Do you know that your job might become the reason of developing carpal tunnel syndrome? If your work involves repetitive hand movement, you are at risk. Musicians, factory workers, keyboard operators, typists, car drivers working for straight 8 hours without any break, all are at risk. Likewise, any other work that relies more on the services of your hand than any other body part weakens the muscles of your hand leading to carpal tunnel syndrome in the long term. Similarly, if you are frequently exposed to vibrating motions, it is increasing the chance of compression of the median nerve. If compressed, you can have swollen bones and therefore,carpal tunnel syndrome.
If you have an overactive pituitary gland, hypothyroidism, rheumatoid arthritis or diabetes, there is a higher chance of you developing carpal tunnel syndrome. Why and how these diseases could lead to carpal tunnel syndrome is startling but essential to know to prevent initiation of carpal tunnel syndrome.
Hypothyroidism is a condition when the thyroid gland is underactive, meaning that it cannot make enough hormones to keep the body functioning normally. During hypothyroidism, thyroid gland deposits mucopolysaccharides on median nerve. Mucopolysaccharides are long chains of sugar molecules. An excess of these sugar molecules in carpal tunnel eventually leads to swelling of ligaments (soft cartilage bone) of the tunnel. Controlling hypothyroidism is key to preventing carpal tunnel syndrome. Likewise, rheumatoid arthritis also causes inflammation of wrist joints.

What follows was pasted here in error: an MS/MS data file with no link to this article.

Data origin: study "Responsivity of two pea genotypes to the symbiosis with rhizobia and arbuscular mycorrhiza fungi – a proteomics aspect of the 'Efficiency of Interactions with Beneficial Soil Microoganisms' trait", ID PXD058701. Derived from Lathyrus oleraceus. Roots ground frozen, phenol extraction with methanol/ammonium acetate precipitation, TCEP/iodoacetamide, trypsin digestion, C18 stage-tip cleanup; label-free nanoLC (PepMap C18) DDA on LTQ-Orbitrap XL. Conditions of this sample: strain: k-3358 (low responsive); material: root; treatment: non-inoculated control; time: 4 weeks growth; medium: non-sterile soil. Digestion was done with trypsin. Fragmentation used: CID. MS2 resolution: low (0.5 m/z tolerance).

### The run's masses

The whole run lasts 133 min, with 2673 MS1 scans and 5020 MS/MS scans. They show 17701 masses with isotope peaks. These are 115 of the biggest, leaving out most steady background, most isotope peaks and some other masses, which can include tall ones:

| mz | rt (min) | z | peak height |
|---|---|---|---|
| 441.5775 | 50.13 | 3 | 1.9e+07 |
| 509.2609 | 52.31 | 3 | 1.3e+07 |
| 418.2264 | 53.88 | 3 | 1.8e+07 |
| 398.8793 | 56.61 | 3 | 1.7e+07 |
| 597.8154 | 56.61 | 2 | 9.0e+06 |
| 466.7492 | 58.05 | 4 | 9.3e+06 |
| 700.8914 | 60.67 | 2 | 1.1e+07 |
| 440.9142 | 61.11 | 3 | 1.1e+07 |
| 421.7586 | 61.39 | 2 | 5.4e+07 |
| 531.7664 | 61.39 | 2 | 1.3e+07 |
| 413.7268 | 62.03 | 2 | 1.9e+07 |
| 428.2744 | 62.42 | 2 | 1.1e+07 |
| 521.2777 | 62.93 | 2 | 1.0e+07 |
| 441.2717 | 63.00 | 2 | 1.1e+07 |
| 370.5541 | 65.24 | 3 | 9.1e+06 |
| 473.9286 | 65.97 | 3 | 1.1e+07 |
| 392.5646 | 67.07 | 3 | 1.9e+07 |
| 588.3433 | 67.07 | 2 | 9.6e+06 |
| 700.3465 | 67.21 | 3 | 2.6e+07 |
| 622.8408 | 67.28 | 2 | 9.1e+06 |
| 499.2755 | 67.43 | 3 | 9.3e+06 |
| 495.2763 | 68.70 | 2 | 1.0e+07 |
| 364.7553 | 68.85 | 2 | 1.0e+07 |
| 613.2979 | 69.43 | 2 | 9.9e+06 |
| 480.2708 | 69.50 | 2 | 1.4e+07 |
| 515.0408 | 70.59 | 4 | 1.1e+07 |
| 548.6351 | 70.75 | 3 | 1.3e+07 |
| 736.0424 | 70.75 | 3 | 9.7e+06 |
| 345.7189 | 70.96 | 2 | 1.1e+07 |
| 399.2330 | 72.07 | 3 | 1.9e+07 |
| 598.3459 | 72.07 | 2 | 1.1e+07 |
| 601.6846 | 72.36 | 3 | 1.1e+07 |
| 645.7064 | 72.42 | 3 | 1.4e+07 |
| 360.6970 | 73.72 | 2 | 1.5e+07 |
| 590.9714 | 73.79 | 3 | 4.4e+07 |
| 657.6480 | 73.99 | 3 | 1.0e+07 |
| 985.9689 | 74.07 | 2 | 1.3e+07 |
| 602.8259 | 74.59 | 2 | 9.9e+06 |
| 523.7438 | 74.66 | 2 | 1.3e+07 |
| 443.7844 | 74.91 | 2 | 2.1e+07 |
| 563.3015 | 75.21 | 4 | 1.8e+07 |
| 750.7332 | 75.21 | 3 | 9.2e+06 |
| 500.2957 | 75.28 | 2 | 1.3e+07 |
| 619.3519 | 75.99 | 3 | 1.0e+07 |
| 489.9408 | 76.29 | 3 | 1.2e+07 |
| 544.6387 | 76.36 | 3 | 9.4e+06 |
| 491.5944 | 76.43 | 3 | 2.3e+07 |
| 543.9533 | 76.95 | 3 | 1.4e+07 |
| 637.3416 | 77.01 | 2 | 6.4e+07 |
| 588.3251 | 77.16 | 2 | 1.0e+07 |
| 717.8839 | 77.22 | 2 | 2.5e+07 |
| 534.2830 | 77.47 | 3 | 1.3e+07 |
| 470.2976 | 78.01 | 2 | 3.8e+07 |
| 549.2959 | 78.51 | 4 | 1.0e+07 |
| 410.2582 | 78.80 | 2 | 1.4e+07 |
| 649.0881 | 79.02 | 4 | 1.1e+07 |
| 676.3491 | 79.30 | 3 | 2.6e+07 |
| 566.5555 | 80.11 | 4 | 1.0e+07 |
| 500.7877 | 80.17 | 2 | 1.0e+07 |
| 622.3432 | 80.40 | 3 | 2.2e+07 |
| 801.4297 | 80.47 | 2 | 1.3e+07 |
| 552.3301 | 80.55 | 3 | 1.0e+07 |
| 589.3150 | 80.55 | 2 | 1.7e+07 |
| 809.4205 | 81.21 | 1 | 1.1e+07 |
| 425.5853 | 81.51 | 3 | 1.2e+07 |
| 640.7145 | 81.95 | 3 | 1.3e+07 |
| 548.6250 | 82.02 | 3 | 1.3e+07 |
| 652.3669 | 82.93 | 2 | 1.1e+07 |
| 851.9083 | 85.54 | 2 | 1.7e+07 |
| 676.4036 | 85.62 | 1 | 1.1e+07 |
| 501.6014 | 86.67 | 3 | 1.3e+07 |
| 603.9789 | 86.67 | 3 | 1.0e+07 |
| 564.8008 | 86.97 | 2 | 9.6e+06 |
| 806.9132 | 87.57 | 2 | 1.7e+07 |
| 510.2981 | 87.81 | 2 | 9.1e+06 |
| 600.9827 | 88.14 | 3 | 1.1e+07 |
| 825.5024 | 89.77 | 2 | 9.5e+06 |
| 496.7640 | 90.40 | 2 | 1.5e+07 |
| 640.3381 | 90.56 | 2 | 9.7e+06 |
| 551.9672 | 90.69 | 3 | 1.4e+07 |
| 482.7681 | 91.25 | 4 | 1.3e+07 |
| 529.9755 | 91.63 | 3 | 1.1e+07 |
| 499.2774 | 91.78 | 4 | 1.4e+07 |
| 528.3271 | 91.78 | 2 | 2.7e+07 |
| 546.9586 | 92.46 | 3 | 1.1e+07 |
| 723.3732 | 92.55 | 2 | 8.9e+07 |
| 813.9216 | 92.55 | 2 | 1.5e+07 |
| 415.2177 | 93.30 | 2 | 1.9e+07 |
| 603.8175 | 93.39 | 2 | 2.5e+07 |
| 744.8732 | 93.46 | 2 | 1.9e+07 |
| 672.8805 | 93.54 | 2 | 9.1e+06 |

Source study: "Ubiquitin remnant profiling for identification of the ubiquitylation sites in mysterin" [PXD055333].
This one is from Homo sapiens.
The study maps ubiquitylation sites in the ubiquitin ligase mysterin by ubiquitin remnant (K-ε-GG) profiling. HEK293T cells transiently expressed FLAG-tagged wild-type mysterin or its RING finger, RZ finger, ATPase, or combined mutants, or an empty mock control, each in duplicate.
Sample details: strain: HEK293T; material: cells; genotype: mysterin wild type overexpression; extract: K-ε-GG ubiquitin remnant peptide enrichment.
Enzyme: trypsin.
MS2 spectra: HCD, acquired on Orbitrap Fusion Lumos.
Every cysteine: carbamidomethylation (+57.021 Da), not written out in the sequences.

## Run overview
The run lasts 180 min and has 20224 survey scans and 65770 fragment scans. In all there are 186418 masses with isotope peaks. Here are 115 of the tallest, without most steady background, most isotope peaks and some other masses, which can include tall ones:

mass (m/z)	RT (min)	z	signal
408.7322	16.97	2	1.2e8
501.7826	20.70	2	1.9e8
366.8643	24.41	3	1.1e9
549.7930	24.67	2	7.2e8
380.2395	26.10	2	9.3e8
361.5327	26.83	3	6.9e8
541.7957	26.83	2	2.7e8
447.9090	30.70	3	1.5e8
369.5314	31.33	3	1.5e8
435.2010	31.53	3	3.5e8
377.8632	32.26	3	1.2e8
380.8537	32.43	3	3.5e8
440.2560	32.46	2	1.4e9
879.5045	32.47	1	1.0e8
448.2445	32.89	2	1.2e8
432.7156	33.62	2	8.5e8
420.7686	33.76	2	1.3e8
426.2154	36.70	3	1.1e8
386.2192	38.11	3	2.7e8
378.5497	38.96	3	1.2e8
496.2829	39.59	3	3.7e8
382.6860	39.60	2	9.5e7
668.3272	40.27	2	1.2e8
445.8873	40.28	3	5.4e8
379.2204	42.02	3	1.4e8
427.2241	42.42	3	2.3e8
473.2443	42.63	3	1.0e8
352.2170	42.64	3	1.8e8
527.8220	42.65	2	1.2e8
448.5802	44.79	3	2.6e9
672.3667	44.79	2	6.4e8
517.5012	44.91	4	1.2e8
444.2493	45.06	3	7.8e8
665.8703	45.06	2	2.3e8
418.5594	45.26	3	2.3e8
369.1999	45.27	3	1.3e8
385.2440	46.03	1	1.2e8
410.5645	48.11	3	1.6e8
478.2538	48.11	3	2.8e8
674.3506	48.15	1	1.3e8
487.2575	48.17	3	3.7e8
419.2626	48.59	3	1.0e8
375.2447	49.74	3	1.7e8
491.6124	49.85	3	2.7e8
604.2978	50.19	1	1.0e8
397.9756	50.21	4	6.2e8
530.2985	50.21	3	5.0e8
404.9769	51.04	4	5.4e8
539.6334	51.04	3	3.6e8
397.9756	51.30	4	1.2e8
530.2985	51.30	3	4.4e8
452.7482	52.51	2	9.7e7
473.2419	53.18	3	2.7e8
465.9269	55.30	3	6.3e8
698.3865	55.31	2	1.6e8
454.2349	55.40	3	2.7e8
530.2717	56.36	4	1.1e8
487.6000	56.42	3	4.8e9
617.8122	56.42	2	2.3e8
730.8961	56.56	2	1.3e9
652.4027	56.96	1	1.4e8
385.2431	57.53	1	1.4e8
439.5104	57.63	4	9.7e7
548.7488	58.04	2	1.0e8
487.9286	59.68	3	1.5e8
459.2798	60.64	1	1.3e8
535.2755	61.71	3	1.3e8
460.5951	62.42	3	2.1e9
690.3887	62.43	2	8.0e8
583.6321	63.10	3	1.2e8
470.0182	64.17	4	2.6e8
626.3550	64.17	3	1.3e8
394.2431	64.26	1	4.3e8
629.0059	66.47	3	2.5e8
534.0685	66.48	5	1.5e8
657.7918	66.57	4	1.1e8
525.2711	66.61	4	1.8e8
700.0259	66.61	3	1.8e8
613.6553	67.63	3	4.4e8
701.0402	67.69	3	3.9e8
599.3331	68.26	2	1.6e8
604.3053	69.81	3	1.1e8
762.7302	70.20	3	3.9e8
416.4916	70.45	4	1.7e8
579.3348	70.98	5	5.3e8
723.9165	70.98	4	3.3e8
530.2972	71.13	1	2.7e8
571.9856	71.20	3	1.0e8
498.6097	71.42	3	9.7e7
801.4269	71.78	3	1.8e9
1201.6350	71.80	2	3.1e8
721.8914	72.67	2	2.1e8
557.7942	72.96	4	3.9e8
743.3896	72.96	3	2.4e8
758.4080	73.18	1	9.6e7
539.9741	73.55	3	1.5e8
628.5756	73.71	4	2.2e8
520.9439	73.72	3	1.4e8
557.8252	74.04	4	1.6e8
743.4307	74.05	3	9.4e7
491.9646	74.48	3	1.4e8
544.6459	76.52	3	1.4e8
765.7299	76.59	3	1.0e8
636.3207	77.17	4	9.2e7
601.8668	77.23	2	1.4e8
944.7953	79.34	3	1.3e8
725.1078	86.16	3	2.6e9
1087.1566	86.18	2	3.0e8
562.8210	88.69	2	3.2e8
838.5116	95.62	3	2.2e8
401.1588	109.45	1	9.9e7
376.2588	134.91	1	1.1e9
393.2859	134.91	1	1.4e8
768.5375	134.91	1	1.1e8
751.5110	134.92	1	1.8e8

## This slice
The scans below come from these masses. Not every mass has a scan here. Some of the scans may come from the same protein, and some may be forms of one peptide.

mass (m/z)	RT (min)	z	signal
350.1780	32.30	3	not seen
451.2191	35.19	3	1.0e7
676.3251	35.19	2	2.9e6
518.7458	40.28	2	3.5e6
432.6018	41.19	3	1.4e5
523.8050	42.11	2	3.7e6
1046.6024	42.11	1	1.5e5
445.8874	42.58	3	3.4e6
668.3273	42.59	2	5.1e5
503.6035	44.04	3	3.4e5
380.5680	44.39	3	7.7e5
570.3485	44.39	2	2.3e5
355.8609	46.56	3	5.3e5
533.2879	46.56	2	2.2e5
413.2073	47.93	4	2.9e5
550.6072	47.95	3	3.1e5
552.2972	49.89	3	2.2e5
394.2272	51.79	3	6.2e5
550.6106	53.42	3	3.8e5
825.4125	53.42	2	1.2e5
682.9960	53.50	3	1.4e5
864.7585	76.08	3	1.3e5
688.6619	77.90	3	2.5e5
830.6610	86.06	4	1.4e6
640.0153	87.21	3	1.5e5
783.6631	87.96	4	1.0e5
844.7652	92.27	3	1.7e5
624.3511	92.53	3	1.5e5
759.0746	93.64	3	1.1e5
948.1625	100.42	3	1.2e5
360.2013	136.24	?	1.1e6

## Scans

When you have diabetes, excessive glucose from blood can enter the tunnel causing ligaments to swell that restrict their ability to slide freely.
However if you succeed in managing these medical conditions with proper consultation of your healthcare provider, you can stay at bay from carpal tunnel syndrome.
Wrist Trauma or Injury
Any trauma or injury to wrist is an obvious carpal tunnel syndrome risk factor. A wrist injury compresses the median nerve, disrupts its ability to allow movement, produces tingling in the hand and eventually leads to carpal tunnel syndrome. A wrist or hand injury may also result in bone dislocation that swells the carpal. It is essential to visit the physician immediately when you have a wrist sprain or any injury, even if you do not feel pain immediately. Afterall, carpal tunnel syndrome develops slowly.
Often, there is no single reason that can be singled out as the cause of carpal tunnel syndrome. It's also possible that you have one or more of these risk factors but do not show any signs of occurrence of carpal tunnel syndrome. However, if you have more than one of these carpal tunnel syndrome risk factors and are continuously facing problems in holding objects and have a burning sensation in your hand, you are in danger. Immediately make an appointment with a physician and discuss your case. If you do not take inflammation seriously and do not make changes to your lifestyle, you are literally inviting carpal tunnel syndrome.
When carpal tunnel syndrome becomes severe, you may lose hand’s strength due to weakening of the muscles. Pain and cramping becomes worse with time and leads to disability. What is the prevention then? Early diagnosis! It can help avert wrist inflammation and prevent carpal tunnel syndrome risk factors taking shape of carpal tunnel syndrome.